Forgot your password?  

Resources for students & teachers

This eBook from the Gutenberg Project consists of approximately 290 pages of information about Kate Bonnet.

Madam Bonnet went into her house, and if she had met a maid-servant, it might have been bad for that poor woman.  She was not troubled about Kate.  She knew the young man to be Dickory Charter, and she was quite sure that her step-daughter was in his mother’s cottage.  Why she happened to be there, and what had become of the recreant Bonnet, the equally recreant young woman could come and tell her whenever she saw fit.

CHAPTER VI

A PAIR OF SHOES AND STOCKINGS

The tide was running down, and Dickory made a swift passage to the town.  Seeing on the pier the man from whom he had borrowed the rope, he stopped to return him his property, and thinking that the good people of the town should know that, no matter what had befallen Major Bonnet, his daughter had not gone with him and was safe among friends, he mentioned these facts to the man, but with very few details, being in a hurry to return with his message.

Before he turned into the inlet, Dickory was called from the shore, and to his surprise he saw his mother standing on the bank in front of a mass of bushes, which concealed her from her house.

“Come here, Dickory,” she said, “and tell me what you have heard?”

Her son told his doleful tale.

“I fear me, mother,” he said, “that Major Bonnet’s ship has gone on some secret and bad business, and that he is mixed up in it.  Else why did he desert his daughter?  And if he intended to take her with him, that was worse.”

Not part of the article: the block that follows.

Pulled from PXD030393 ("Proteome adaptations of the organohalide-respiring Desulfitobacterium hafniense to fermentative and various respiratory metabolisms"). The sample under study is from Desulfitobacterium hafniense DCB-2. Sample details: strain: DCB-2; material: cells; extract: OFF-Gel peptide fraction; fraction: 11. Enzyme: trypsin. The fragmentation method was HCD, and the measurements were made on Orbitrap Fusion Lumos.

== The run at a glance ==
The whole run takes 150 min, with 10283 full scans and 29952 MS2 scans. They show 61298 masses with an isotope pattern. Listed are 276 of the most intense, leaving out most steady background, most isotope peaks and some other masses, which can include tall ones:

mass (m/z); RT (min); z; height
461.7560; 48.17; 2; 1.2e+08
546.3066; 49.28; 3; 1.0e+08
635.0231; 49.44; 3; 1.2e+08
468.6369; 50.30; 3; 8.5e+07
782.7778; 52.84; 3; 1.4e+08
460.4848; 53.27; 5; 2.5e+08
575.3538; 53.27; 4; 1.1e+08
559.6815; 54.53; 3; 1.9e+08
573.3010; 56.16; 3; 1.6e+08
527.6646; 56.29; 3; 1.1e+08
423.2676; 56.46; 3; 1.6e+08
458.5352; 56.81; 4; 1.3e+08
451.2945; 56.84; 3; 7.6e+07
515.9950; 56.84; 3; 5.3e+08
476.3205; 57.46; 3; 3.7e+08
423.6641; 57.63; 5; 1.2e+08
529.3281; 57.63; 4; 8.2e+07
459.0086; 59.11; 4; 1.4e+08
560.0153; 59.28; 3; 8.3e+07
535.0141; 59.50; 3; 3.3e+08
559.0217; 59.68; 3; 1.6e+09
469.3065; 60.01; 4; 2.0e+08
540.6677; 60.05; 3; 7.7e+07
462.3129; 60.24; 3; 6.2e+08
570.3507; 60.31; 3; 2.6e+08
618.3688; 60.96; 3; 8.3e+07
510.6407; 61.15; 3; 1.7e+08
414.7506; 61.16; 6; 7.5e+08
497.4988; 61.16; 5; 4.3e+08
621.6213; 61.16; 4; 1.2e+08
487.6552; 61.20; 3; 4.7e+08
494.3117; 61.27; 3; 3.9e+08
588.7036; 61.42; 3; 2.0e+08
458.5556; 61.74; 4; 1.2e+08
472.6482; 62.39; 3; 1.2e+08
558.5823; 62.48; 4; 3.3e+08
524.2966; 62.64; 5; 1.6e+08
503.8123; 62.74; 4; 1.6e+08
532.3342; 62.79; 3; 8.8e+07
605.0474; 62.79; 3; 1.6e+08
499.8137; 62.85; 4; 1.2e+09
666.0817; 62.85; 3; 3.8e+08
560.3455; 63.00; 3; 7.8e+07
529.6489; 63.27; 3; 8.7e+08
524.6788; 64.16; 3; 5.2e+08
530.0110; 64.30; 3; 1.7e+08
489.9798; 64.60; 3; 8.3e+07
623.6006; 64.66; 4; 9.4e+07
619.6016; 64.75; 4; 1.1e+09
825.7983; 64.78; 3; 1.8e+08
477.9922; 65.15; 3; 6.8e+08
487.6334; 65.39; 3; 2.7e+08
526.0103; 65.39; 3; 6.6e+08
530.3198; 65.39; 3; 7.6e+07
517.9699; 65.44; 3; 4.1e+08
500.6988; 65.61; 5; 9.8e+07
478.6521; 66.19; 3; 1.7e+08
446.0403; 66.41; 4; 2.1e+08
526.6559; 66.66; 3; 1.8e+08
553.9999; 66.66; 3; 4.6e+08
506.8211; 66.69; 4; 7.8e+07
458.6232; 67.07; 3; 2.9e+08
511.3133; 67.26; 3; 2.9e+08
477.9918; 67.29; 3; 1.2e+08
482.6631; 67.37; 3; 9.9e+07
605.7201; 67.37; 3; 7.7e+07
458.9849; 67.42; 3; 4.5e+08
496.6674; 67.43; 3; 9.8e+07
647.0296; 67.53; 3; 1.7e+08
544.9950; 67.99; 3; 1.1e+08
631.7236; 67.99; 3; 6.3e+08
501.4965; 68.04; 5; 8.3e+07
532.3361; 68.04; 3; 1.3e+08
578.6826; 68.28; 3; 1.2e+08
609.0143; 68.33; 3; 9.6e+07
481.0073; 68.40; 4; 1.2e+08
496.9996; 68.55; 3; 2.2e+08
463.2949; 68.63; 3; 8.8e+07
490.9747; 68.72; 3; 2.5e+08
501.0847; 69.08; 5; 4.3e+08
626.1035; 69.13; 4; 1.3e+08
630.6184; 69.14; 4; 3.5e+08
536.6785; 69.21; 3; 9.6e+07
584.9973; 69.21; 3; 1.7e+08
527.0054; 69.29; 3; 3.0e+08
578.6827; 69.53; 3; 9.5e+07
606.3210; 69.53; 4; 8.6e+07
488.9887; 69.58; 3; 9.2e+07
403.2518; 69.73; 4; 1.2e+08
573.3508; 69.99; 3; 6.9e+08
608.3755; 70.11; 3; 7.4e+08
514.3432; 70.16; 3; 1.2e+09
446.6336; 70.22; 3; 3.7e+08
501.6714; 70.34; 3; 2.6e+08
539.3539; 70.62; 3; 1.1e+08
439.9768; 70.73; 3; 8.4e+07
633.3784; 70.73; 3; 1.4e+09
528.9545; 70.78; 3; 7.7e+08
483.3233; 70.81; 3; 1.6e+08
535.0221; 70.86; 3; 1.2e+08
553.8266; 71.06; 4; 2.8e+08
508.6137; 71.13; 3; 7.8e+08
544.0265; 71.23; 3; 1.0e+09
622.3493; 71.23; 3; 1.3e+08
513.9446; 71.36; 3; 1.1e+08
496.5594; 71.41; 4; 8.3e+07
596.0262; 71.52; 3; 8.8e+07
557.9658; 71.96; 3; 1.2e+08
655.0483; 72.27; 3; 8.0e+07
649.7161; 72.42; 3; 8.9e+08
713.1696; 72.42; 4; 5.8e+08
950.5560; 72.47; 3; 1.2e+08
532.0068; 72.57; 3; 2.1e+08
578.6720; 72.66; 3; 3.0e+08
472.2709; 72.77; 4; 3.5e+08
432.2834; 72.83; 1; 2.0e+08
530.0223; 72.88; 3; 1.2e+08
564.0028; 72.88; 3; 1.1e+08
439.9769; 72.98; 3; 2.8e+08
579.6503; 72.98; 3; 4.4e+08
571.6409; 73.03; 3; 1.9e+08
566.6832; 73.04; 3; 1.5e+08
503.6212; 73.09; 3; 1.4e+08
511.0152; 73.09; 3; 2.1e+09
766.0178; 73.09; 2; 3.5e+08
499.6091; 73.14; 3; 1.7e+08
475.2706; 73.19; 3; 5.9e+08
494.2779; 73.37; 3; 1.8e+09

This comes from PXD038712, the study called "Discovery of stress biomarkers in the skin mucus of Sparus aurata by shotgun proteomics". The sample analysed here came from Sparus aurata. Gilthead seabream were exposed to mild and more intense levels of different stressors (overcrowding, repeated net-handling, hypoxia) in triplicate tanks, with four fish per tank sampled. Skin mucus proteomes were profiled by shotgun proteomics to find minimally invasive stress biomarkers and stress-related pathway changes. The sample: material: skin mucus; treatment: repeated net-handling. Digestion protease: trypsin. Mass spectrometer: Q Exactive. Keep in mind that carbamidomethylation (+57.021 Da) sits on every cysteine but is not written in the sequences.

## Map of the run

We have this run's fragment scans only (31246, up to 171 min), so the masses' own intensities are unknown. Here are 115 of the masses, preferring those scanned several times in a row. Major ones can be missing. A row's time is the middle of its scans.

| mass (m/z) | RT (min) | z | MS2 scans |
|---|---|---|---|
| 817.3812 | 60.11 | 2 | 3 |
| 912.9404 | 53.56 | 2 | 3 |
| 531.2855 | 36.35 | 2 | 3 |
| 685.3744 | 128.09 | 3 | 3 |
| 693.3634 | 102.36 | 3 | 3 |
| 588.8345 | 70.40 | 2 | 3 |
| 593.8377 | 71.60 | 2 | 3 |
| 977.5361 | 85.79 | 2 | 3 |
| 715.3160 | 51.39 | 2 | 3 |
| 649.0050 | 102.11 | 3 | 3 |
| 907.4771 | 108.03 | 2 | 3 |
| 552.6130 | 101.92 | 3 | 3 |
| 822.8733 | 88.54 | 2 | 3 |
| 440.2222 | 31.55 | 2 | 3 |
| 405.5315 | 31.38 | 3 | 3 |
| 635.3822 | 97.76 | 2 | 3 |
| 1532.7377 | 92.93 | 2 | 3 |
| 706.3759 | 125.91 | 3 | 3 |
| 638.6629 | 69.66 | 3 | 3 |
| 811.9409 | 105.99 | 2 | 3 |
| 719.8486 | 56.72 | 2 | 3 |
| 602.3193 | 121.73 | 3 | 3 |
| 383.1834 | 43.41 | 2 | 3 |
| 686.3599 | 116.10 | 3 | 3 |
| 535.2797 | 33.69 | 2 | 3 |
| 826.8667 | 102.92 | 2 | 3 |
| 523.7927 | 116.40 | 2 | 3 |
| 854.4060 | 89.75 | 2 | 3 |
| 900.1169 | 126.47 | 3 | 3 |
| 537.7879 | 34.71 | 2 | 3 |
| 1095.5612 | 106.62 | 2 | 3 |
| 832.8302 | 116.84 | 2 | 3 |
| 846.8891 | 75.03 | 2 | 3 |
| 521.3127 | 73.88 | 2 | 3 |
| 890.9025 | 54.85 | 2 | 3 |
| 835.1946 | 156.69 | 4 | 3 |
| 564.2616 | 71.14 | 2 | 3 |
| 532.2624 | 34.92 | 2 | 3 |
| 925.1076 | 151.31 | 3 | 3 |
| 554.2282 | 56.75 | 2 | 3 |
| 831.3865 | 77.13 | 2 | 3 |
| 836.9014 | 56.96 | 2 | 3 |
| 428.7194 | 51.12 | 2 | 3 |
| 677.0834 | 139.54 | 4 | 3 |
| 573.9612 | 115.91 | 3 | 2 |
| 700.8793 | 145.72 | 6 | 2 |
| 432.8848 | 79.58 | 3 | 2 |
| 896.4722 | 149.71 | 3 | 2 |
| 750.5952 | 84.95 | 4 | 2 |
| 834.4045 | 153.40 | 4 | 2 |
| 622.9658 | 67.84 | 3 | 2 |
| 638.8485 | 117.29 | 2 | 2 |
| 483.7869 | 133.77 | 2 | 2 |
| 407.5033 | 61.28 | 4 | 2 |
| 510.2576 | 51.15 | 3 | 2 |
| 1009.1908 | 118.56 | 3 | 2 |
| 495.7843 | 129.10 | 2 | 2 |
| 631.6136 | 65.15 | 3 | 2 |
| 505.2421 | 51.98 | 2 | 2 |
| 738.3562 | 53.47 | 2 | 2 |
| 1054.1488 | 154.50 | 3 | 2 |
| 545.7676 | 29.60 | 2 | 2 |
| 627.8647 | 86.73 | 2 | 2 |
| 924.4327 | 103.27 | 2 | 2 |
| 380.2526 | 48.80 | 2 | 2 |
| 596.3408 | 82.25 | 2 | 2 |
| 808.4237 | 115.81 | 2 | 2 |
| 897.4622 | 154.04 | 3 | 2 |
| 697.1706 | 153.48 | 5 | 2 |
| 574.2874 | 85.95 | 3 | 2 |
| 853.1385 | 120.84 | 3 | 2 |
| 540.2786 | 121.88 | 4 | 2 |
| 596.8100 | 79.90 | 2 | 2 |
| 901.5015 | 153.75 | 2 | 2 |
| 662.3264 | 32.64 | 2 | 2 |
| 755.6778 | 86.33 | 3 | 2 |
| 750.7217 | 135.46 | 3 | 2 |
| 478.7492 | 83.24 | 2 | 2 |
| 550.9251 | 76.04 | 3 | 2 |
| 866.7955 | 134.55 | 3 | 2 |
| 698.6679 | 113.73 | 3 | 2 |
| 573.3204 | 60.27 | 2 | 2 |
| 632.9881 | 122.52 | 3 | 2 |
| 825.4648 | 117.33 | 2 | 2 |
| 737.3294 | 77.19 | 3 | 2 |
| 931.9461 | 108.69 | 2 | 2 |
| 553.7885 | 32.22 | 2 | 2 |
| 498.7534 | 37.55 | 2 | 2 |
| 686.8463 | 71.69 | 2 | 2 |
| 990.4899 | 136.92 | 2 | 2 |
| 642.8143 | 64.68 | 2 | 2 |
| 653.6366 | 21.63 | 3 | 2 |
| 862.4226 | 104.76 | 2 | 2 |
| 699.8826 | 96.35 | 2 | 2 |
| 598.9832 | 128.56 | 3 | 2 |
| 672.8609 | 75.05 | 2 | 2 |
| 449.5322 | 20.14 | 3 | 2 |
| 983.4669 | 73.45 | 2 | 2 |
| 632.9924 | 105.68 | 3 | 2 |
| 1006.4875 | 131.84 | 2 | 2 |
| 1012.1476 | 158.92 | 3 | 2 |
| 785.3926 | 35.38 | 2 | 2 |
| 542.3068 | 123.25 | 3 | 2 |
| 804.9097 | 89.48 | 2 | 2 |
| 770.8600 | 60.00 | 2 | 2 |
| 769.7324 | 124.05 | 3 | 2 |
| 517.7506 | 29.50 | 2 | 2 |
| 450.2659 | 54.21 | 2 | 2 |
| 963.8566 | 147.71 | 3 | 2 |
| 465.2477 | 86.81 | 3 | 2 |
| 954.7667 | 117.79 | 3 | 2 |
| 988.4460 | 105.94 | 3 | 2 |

“I don’t know, Dickory,” said good Dame Charter reflectively; “we must not be too quick to believe harm of our fellow-beings.  It does look bad, as the townspeople thought, that Major Bonnet should own such a ship with such a strange crew, but he is a man who knows his own business, and may have had good reason for what he has done.  He might have been sailing out to some foreign part to bring back a rich cargo, and needed stout men to defend it from the pirates that he might meet with on the seas.”

“But his daughter, mother,” said Dickory; “how could he have left her as he did?  That was shameful, and even you must admit it.”

“Not so fast, Dickory,” said she; “there are other ways of looking at things than the way in which we look at them.  He had intended to take Mistress Kate on a little trip; she told me that herself.  And most likely, having changed his mind on account of the suspicions in the town, he sent word to her to return to her home, which message she did not get.”

Dickory considered.

“Yes, mother,” he said, “it might have been that way, but I don’t believe that he went of his own accord, and I don’t believe that he would take Ben Greenway with him.  I think, mother, that they were both stolen with the ship.”

Follow Us on Facebook